Bure's standout ability that very, very few have been able to match was his ability to stickhandle at top speed. He was exceptionally strong (dedicated to fitness and weights unlike anyone else in that era, even if it seems commonplace now), had elite quickness, vision, a great shot, was willing to stand up for himself - he had it all, but his ability to think and physically execute at speed put him as the most electrifying player ever in my books. Petterson definitely has skill - he can stickhandle in a phone booth, has great vision, a deceptive/accurate shot, etc. - but he lacks the physical attributes of Bure and isn't at Bure's level for being able to do it all while skating top speed. As others have said, that's not a knock on his speed or handling, just that you're comparing to possibly the best of all time in that category. We still have a possible gem on our hands, but he'll have a little longer development path and will need good players around him to achieve that greatness vs Bure being able to dominate all on his own.
  14. 1 point
    I think it is a combination of playing on the West coast for the most productive part of your career, playing mostly on bad teams, having an injury shortened career and never winning a Stanley Cup.
  15. 1 point
    I've watched NHL hockey for 60 years and, in my opinion, the 3 most exciting players that I have ever seen that combined incredible skill with unbelievable speed were Bobby Orr, Pavel Bure and Connor McDavid.........he was that special.
  16. 1 point
    I remember it like it was yesterday
  17. 1 point
    I remember his first home game . When he had that end to end rush . Everyone in the crowd looked like a jockey , riding their seats .. I think it was the most thrilling experience Ive ever had watching hockey . To say he was a special player , would only denigrate his art ..
  18. 1 point
    I got to 5 times and will never forget him walking almost every dman wide or down the middle with ease.
  19. 1 point
    Bure out of the gate was electric and an unstoppable force.
  20. 1 point
    I am not a Trump fan by any means, but I am kind of getting tired of hearing about him on every late night show I see
  21. 1 point
    You knew Bure was special on his very first shift. Almost a ppg player at 20 years old. What little I have seen of EP he does not have Bure's speed. What stands out for me about EP to date is his vision and ability to throw a pass. Very good.
  22. 1 point
  23. 1 point
    i saw the whole game. he barely got an assist with a wonderfull pass to a guy who was hooked.at the last second (that lead to a PP). he played on 2nd PPunit, and while being slightly inconspicuous, he took some shots, went to the corners and buzzed around, especially in the 3rd. i was amazed by his backchecking speed. he read the play well which has lead to a last partial breakaway that had to be stopped by a really good save from the goalie. clearly a 3points night effort.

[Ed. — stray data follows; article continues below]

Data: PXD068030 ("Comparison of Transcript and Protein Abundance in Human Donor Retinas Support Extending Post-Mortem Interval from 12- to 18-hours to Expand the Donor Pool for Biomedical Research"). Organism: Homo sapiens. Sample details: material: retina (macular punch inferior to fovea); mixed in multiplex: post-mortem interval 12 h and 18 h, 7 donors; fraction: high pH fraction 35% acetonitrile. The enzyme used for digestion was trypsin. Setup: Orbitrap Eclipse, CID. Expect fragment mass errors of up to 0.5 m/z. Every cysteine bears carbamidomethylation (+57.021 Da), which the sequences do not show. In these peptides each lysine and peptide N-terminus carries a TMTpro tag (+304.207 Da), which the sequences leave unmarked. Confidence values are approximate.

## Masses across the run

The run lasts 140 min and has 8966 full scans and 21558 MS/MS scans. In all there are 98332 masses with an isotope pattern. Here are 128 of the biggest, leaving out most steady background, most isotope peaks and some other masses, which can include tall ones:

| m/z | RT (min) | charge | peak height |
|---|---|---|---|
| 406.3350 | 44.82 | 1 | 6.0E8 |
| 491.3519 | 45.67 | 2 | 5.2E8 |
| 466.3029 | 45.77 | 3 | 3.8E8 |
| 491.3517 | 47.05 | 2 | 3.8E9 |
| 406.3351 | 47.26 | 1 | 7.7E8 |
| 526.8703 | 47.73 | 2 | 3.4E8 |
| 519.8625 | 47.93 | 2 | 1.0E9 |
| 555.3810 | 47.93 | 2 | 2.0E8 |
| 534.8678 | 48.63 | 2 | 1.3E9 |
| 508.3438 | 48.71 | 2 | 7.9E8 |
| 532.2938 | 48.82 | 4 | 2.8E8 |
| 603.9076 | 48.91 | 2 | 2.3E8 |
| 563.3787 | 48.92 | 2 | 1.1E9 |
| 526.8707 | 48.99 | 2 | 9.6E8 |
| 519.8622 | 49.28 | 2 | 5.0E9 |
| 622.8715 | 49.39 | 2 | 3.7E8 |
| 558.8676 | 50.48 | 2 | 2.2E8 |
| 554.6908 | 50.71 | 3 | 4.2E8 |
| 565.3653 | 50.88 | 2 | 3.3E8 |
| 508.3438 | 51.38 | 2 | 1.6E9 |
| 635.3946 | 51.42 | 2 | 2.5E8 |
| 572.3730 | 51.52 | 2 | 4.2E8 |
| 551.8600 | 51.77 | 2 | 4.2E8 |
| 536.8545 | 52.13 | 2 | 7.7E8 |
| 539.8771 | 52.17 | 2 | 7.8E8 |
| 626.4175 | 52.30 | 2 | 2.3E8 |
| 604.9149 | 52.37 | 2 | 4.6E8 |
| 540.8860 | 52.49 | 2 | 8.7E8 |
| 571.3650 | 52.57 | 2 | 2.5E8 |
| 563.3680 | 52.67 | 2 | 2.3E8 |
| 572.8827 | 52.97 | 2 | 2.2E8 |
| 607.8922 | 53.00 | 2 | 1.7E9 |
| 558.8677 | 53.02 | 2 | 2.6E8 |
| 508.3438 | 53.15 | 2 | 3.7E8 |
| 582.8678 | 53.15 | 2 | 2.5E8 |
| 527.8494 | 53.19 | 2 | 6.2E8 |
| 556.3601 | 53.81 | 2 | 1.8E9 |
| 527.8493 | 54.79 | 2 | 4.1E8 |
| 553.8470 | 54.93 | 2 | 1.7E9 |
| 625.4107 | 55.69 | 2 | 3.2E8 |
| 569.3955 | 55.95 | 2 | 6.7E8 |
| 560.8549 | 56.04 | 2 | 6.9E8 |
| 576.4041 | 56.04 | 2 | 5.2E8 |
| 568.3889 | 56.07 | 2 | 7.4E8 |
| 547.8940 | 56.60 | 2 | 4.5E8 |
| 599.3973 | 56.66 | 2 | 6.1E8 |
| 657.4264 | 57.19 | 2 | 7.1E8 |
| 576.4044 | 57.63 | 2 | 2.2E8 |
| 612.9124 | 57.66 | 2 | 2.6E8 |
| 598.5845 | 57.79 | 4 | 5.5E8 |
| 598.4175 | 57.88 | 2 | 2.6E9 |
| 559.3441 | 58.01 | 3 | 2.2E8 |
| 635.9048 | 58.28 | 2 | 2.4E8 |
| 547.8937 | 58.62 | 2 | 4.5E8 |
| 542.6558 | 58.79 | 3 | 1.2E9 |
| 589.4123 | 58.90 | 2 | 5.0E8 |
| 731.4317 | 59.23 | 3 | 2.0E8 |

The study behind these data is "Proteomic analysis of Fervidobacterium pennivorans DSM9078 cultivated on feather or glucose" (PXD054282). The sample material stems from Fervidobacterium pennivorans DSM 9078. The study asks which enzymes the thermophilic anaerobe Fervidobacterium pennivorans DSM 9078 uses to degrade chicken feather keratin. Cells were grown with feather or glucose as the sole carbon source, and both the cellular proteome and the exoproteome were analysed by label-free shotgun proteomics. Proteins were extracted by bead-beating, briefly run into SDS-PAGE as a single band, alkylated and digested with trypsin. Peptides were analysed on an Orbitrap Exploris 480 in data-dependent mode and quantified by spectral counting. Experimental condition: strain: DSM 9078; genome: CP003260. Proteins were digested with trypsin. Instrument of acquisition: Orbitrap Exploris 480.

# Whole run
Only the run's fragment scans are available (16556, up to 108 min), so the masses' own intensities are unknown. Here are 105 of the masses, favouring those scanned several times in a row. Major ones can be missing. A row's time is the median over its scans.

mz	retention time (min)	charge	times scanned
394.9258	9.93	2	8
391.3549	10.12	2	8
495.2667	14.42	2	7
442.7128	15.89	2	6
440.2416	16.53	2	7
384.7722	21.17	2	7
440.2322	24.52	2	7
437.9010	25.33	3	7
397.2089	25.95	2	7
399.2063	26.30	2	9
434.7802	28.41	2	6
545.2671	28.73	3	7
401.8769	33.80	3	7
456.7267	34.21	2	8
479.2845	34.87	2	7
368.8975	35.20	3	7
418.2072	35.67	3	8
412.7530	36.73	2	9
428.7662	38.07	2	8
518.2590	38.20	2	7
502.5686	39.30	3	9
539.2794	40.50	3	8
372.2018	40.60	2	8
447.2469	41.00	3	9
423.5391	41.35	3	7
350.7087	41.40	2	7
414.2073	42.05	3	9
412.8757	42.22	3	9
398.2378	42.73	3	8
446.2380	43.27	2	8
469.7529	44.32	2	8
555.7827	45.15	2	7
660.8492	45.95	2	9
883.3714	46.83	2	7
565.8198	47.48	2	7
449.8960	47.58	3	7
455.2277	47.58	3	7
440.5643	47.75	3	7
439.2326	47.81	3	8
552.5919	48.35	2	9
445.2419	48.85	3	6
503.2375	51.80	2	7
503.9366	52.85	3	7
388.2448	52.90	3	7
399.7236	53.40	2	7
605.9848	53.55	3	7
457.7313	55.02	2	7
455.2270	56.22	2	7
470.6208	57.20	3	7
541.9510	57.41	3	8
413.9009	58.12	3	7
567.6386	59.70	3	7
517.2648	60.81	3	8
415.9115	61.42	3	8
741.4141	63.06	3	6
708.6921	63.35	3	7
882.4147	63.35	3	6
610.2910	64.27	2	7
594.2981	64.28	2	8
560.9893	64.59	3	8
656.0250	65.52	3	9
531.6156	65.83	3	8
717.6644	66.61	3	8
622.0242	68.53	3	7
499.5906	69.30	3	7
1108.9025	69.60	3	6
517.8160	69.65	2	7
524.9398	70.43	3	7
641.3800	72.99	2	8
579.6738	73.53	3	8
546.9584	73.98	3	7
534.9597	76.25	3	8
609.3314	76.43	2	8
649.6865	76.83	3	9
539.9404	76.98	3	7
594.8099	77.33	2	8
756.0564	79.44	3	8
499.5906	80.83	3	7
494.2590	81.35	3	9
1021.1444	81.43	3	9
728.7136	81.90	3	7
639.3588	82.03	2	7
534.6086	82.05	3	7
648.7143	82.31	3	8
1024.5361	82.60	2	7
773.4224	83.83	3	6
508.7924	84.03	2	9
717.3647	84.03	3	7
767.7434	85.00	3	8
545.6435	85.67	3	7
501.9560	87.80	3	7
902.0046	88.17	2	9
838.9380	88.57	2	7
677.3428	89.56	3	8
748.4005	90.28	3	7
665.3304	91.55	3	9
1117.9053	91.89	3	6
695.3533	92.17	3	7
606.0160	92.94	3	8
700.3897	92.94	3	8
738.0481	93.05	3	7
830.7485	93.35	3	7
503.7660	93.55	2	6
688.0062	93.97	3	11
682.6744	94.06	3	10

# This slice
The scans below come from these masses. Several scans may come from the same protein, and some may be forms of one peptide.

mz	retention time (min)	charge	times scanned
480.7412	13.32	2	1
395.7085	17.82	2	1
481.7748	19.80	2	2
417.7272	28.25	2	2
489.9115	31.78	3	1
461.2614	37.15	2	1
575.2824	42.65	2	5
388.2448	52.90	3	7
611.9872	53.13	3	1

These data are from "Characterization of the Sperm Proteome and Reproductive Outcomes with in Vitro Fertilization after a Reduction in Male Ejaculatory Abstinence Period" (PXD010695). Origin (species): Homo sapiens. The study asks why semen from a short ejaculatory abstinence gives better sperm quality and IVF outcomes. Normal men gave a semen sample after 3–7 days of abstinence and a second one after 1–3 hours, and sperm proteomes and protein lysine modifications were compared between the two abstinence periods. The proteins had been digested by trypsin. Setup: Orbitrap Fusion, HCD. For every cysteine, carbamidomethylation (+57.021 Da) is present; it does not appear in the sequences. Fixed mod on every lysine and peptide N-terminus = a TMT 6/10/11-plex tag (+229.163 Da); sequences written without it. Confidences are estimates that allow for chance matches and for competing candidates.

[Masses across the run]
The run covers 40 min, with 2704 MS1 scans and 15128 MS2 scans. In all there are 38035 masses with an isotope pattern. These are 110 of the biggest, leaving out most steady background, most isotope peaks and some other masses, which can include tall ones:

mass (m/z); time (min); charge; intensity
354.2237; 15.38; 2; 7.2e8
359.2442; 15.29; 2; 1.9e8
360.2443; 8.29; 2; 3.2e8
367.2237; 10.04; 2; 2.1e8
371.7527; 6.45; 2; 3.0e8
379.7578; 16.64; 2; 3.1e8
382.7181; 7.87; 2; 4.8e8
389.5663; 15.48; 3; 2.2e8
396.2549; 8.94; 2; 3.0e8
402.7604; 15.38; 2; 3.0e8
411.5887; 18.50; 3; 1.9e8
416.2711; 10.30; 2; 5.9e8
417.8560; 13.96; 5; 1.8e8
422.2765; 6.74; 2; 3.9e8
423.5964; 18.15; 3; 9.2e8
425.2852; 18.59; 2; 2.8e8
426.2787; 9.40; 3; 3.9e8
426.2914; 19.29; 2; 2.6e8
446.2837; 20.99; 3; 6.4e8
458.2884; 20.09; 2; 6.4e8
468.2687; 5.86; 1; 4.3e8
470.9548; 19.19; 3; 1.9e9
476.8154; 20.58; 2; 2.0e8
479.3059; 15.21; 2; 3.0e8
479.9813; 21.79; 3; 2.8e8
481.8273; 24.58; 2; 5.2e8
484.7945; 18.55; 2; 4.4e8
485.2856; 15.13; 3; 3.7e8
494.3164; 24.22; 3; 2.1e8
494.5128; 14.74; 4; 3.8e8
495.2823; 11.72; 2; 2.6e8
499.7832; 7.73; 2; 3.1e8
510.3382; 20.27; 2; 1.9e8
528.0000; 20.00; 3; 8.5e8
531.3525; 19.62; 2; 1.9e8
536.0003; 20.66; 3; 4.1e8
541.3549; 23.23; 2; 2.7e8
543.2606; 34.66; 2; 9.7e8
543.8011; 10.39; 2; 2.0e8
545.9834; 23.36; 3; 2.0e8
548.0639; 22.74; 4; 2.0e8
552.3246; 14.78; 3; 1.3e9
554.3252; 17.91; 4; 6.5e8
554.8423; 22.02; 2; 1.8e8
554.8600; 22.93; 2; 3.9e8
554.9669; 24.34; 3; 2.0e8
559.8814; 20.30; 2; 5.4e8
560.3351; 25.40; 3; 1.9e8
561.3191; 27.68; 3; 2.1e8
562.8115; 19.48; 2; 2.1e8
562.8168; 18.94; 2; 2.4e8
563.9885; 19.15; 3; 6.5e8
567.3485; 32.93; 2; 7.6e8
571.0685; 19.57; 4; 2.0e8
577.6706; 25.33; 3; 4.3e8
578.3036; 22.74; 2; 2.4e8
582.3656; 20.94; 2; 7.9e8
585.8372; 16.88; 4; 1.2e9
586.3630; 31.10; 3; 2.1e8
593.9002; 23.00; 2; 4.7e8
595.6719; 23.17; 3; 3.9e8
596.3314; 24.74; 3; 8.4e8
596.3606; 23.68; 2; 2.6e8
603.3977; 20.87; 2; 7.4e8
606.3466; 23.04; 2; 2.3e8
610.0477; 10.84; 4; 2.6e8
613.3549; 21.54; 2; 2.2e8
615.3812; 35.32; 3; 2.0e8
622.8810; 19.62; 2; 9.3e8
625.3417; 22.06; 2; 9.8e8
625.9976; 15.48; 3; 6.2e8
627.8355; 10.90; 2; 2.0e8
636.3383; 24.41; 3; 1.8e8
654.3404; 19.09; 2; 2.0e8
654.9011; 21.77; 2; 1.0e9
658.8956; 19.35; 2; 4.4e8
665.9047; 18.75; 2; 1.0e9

24. 1 point
    Or, you know, cause we need both size AND skill, and they'll both fill a different need in our lineup in the near future.
  25. 1 point
    It's an interesting wrinkle for sure and suggests to me that Pettersson's lack of a contract this year is not really a Canucks decision but something that the player and his agent have decided is in Pettersson's best interest. From the Vancouver perspective, signing Pettersson now would give them more control. They can whittle some dollars off his eventual AAV (and get it as low as $863,333 versus the max $925,000) by sliding his contract 1-2 years. And they would have the option to play him the full 2018-19 season in Utica without burning a year of his deal. Signing next year means no matter where Pettersson plays hockey, the clock starts on his three year ELC. This contract delay creates a very intriguing hypothetical for 2021. On a 2017 signed contract, with two slides, Pettersson would be heading into the 2021-22 season on the final year of an $863,333 AAV contract (AAV reduced from $925,000 due to two years of signing bonus payouts). With a 2018 signed ELC (which is what looks like will happen), Pettersson actually starts the 2021-22 season on his freshly minted RFA contract (possibly with an even higher AAV than Horvat pending extension if things go really well with Pettersson's development). This could all conceivably be happening right around the time when this team actually starts winning. And you have to wonder what several extra million dollars in cap space might mean for a 2021-22 Canucks team that's entering its competitive window. It would only be that one season (2021-22), but still, that's basically the cap space needed to add a quality player to the lineup. Maybe even the kind of player that makes the difference between winning and losing a playoff series. It'll definitely make for some interesting forum posts if things shake out that way. We'll see what happens. But I actually suspect the Canucks plan to have Pettersson playing in the NHL in 2018-19. At least for enough games to start burning contract years. And that would render this all moot (as he'd start burning years in 2018-19, regardless of whether he's signed this year or next, and would hit RFA status in 2021 in either case). Still, by not signing Pettersson now, they've effectively removed the option of slowcooking him (either in the AHL or even for another SHL season) and not burning that 2018-19 year off his 3-year ELC. And I find it hard to believe management would choose this timeline unless the impetus for waiting a year on the contract was coming directly from Pettersson's camp.